Cautious Optimism

Preserving my spirit for darker days ahead.

Sunday, October 6, 2019

I’ve been debating on whether or not to write tonight; I figured since I am ahead of my work, I might as well. I’ve noticed a shift in my general disposition about the future as of late. I was cautiously optimistic about making something more out of myself. I want to think that I was grounded and being realistic, but lately, I’ve found myself lost in delusions of grandeur. It’s like the barrier that has blocked my highest ambitions has eroded. Now I am dreaming larger than I ever have before. Perhaps this is a set up for my inevitable crash back to earth, but as of now, I am soaring.

Am I catching an updraft with lead wings?

I’m looking at the world through a new lens; I now see potential and opportunity in things that I have brazenly overlooked in the past. I can envision myself exceeding my expectations, which was something that I have struggled with for most of my life. Despite the anxiety associated with this mental shift, I can finally see potential in myself. I neglected to give myself credit for my achievements, always thinking that I should have done more. The more that I think about it, I realize that I have laid a foundation for a fulfilling life. Not only is my current job gratifying, but I am now applying the diverse skills that I have acquired over the last decade. I have been practicing music with an actual band, not just toiling in my room alone, trying to learn songs that some girl I’d been pining after would recognize. I’ve finally started writing again, and that has promoted positivity in the way that I process my thoughts. I feel like I have been gathering materials for ten years, and I’m finally ready to start building my future.

I am the architect of my life; let’s build this damn thing.

 I feel like my depression has been less prominent over the last few months, and I’m not sure what to make of it. My obvious concern is that I am in a perpetual manic state that will eventually descend into a depressive episode. At this point, I can’t help but wonder if I am released from the neurodivergent confines of my chemical imbalance. Either way, I have developed healthy ways to cope, when or if my depression resurfaces. I now recognize the unwavering support of friends and family members that have propped up my fragile ego. I used to fixate on what I didn’t have, which led to disappointment and a sense of inadequacy. I am now learning to appreciate the network of people who’ve been supporting me all along. Maybe this emotional overload is a symptom of some deluge of serotonin that had been dammed up somewhere in my skull. Perhaps this is just supposed to happen when you’re approaching 30. Either way, I hope that I can channel this energy into something productive.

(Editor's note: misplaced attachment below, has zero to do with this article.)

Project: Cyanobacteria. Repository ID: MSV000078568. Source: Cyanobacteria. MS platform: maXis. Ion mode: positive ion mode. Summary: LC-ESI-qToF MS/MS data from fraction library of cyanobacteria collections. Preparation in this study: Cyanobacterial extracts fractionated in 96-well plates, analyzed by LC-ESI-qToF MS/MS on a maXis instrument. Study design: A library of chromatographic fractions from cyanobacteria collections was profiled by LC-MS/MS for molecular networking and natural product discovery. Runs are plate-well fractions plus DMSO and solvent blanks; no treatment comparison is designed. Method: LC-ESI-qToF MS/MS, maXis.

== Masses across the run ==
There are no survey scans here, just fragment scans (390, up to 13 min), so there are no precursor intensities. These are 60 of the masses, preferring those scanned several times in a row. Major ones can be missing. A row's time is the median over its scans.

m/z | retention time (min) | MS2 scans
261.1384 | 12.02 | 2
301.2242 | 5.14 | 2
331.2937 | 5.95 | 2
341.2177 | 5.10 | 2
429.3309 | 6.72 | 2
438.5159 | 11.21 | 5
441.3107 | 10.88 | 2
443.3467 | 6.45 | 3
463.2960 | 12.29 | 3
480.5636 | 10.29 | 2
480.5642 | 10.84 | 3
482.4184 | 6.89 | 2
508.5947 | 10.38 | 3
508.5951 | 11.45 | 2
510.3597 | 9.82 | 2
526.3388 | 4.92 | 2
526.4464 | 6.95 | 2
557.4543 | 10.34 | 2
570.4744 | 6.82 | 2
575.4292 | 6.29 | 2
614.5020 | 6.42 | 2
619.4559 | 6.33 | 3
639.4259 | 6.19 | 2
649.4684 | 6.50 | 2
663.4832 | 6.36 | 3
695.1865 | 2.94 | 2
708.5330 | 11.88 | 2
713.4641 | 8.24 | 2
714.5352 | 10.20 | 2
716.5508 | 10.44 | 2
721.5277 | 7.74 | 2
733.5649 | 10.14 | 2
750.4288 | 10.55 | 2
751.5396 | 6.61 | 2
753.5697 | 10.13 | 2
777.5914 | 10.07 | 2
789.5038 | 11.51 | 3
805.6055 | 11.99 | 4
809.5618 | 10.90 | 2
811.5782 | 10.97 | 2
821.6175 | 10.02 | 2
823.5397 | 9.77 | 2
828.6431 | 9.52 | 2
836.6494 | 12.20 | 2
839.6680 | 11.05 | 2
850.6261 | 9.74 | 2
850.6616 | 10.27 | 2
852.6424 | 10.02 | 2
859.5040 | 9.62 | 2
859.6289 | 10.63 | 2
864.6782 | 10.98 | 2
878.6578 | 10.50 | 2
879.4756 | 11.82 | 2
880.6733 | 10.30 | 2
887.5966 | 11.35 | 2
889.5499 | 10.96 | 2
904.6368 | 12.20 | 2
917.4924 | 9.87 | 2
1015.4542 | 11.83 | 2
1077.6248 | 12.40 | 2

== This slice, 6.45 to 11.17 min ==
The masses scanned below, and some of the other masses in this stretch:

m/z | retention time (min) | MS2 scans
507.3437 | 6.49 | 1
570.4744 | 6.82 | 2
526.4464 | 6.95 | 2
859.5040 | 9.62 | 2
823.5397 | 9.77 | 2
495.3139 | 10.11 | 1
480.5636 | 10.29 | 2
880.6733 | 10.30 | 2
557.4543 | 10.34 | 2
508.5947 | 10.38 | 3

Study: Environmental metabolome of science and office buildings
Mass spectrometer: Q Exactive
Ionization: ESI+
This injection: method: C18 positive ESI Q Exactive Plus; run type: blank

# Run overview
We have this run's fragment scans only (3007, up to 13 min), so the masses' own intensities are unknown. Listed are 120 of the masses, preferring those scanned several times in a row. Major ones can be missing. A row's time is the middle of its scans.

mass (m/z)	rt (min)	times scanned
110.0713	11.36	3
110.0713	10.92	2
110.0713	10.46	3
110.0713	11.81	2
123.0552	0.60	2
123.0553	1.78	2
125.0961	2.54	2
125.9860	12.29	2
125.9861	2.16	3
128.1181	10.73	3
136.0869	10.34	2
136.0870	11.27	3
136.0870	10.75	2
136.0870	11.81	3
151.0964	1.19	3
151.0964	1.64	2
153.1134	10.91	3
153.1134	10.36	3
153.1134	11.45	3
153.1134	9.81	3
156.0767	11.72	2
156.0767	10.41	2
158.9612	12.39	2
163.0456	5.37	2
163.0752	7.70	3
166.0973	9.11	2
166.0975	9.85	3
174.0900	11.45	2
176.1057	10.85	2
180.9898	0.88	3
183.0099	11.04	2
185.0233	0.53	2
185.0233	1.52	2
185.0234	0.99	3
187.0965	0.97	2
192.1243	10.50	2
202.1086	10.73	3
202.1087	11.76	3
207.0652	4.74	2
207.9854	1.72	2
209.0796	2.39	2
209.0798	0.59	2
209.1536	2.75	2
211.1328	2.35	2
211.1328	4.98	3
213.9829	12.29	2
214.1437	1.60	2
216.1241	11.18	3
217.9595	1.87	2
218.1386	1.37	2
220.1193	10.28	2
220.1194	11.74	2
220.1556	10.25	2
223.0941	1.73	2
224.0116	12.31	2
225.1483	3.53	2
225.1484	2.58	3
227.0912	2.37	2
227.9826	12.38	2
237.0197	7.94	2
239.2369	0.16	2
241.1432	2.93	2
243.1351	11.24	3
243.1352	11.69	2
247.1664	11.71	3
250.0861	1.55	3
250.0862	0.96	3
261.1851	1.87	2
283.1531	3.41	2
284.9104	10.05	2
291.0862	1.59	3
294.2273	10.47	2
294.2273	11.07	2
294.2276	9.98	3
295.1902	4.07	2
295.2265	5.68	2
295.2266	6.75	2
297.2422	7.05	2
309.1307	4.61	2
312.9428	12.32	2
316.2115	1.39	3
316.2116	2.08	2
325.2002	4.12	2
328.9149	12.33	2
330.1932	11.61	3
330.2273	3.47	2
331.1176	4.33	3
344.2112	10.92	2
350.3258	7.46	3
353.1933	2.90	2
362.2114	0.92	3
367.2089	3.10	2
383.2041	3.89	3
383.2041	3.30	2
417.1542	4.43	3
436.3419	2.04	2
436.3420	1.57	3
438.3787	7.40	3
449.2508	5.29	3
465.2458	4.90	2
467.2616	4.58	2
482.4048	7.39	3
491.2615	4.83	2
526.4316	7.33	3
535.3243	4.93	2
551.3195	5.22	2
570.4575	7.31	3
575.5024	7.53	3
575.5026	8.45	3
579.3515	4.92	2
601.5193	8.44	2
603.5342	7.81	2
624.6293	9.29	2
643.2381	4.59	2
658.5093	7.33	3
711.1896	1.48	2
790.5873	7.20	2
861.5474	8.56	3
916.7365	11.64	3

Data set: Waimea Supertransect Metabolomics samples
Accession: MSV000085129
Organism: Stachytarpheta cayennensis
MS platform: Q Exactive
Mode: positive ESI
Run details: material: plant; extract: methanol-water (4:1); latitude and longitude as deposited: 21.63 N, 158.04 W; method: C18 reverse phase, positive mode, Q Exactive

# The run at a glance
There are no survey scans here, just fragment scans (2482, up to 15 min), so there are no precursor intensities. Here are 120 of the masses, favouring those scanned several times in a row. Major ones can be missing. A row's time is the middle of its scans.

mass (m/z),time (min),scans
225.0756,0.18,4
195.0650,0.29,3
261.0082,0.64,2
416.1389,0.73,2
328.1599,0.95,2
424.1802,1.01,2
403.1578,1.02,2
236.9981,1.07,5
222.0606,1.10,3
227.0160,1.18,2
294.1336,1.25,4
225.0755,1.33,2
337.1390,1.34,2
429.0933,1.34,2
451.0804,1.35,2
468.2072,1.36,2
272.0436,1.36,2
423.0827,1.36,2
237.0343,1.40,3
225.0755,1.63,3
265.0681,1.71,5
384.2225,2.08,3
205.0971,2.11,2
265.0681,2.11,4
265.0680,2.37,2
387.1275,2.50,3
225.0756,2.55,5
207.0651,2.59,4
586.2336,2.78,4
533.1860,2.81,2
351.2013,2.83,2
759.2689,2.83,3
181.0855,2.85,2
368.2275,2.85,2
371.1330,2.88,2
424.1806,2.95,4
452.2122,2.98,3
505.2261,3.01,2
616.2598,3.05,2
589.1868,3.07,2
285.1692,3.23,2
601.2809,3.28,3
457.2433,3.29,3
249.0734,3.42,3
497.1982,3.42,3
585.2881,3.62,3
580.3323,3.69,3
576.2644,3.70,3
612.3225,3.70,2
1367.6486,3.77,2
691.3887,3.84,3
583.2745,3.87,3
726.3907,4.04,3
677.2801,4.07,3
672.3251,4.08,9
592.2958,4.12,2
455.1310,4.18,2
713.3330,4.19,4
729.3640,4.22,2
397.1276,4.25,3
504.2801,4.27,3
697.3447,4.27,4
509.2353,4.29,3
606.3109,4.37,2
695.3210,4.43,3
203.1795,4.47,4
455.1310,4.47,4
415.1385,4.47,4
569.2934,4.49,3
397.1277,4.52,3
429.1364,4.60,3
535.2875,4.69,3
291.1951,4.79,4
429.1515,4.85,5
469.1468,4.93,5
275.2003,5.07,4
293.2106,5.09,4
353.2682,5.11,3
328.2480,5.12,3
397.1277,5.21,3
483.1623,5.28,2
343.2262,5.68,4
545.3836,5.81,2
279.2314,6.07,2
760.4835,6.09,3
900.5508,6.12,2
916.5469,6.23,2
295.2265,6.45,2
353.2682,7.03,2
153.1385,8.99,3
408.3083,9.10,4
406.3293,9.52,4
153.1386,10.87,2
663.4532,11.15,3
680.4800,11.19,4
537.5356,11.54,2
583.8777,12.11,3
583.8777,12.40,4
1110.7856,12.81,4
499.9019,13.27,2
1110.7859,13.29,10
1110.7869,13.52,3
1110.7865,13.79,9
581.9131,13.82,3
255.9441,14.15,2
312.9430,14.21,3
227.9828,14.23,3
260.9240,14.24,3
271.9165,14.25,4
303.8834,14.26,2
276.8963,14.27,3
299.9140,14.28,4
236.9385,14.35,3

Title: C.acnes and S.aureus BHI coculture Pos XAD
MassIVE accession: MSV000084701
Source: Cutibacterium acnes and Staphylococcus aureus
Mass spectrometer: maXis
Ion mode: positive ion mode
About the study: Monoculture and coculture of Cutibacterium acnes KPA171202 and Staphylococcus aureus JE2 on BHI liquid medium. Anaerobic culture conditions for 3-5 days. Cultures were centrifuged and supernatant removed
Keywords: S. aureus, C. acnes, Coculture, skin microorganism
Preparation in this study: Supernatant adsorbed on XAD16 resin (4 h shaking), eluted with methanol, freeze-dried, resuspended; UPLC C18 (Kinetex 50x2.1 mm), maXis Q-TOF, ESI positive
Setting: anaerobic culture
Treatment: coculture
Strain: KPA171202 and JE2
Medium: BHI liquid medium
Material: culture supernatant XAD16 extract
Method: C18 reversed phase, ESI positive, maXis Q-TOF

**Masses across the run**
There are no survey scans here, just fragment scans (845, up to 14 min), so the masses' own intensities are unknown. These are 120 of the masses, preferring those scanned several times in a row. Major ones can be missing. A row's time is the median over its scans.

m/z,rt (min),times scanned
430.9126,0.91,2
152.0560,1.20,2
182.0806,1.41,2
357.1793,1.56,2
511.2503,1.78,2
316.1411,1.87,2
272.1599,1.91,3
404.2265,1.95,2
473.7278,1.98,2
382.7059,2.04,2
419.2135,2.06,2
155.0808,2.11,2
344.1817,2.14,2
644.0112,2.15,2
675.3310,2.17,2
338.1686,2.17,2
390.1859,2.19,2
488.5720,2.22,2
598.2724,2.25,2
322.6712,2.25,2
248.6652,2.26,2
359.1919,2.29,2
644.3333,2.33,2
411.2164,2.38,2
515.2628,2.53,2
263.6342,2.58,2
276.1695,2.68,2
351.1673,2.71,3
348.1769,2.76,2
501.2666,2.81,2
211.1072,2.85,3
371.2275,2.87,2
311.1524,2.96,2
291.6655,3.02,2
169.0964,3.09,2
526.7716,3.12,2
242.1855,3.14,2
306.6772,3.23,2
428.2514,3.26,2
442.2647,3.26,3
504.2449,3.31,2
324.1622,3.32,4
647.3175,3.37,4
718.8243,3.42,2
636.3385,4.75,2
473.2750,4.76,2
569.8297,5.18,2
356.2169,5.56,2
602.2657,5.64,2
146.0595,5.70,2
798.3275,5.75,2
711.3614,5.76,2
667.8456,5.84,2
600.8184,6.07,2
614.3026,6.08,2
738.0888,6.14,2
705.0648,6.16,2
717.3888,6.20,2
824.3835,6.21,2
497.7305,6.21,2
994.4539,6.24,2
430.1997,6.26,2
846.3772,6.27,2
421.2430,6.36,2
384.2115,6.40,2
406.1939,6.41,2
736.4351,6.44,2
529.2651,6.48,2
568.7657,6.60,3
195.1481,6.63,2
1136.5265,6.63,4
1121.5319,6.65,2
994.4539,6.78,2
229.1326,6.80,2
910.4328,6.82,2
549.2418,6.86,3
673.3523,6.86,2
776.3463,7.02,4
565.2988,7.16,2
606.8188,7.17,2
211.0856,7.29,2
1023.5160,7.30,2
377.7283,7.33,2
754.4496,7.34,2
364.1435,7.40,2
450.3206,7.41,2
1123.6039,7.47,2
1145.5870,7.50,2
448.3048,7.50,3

It seems like wishful thinking, but what’s wrong with that?

I still intend to enjoy my old fall routine, as I have learned to do over the years. Watching depressing movies and reading in my comfortable sheets. I am looking forward to the early sunsets and cold nights. Somewhere along the way, I learned to see the beauty in some of the dreariest moments. I revel in those cold winter walks with barren trees and overcast skies. The aesthetic of a dormant city, waiting to spring back to life when sunny days return. I am particularly fond of the warm and inviting atmosphere of an artificially heated home. People gathered indoors to celebrate cheerful occasions, illuminating the rigid darkness outside through chilled glass windows. The enticing smell of baked goods, wafting through the gloomy, frigid air. The weight of my heavy coat as I plunge my arms into the padded, insulated sleeves. Just thinking about it now makes my heart swell. 

Does seasonal affective disorder apply to brutal summers?

I wonder how I will experience fall and winter through my new rose-colored lenses. I find it funny that we use that colloquialism because when you wear rose-colored glasses, your eyes adapt to them, and your vision resembles what it did before putting them on, but with more vibrancy and clarity. When you remove rose-colored lenses after your eyes have adapted, the world looks much bluer and more somber. Isn’t it strange that we encourage optimism and hopefulness, but we reserve this phrase to put down anyone who escapes the confines of our relentlessly restrictive reality? I would rather help people to see the good in things than to see how dark and twisted this world can get.

If you have rose-colored lenses on, keep them on.

Nobody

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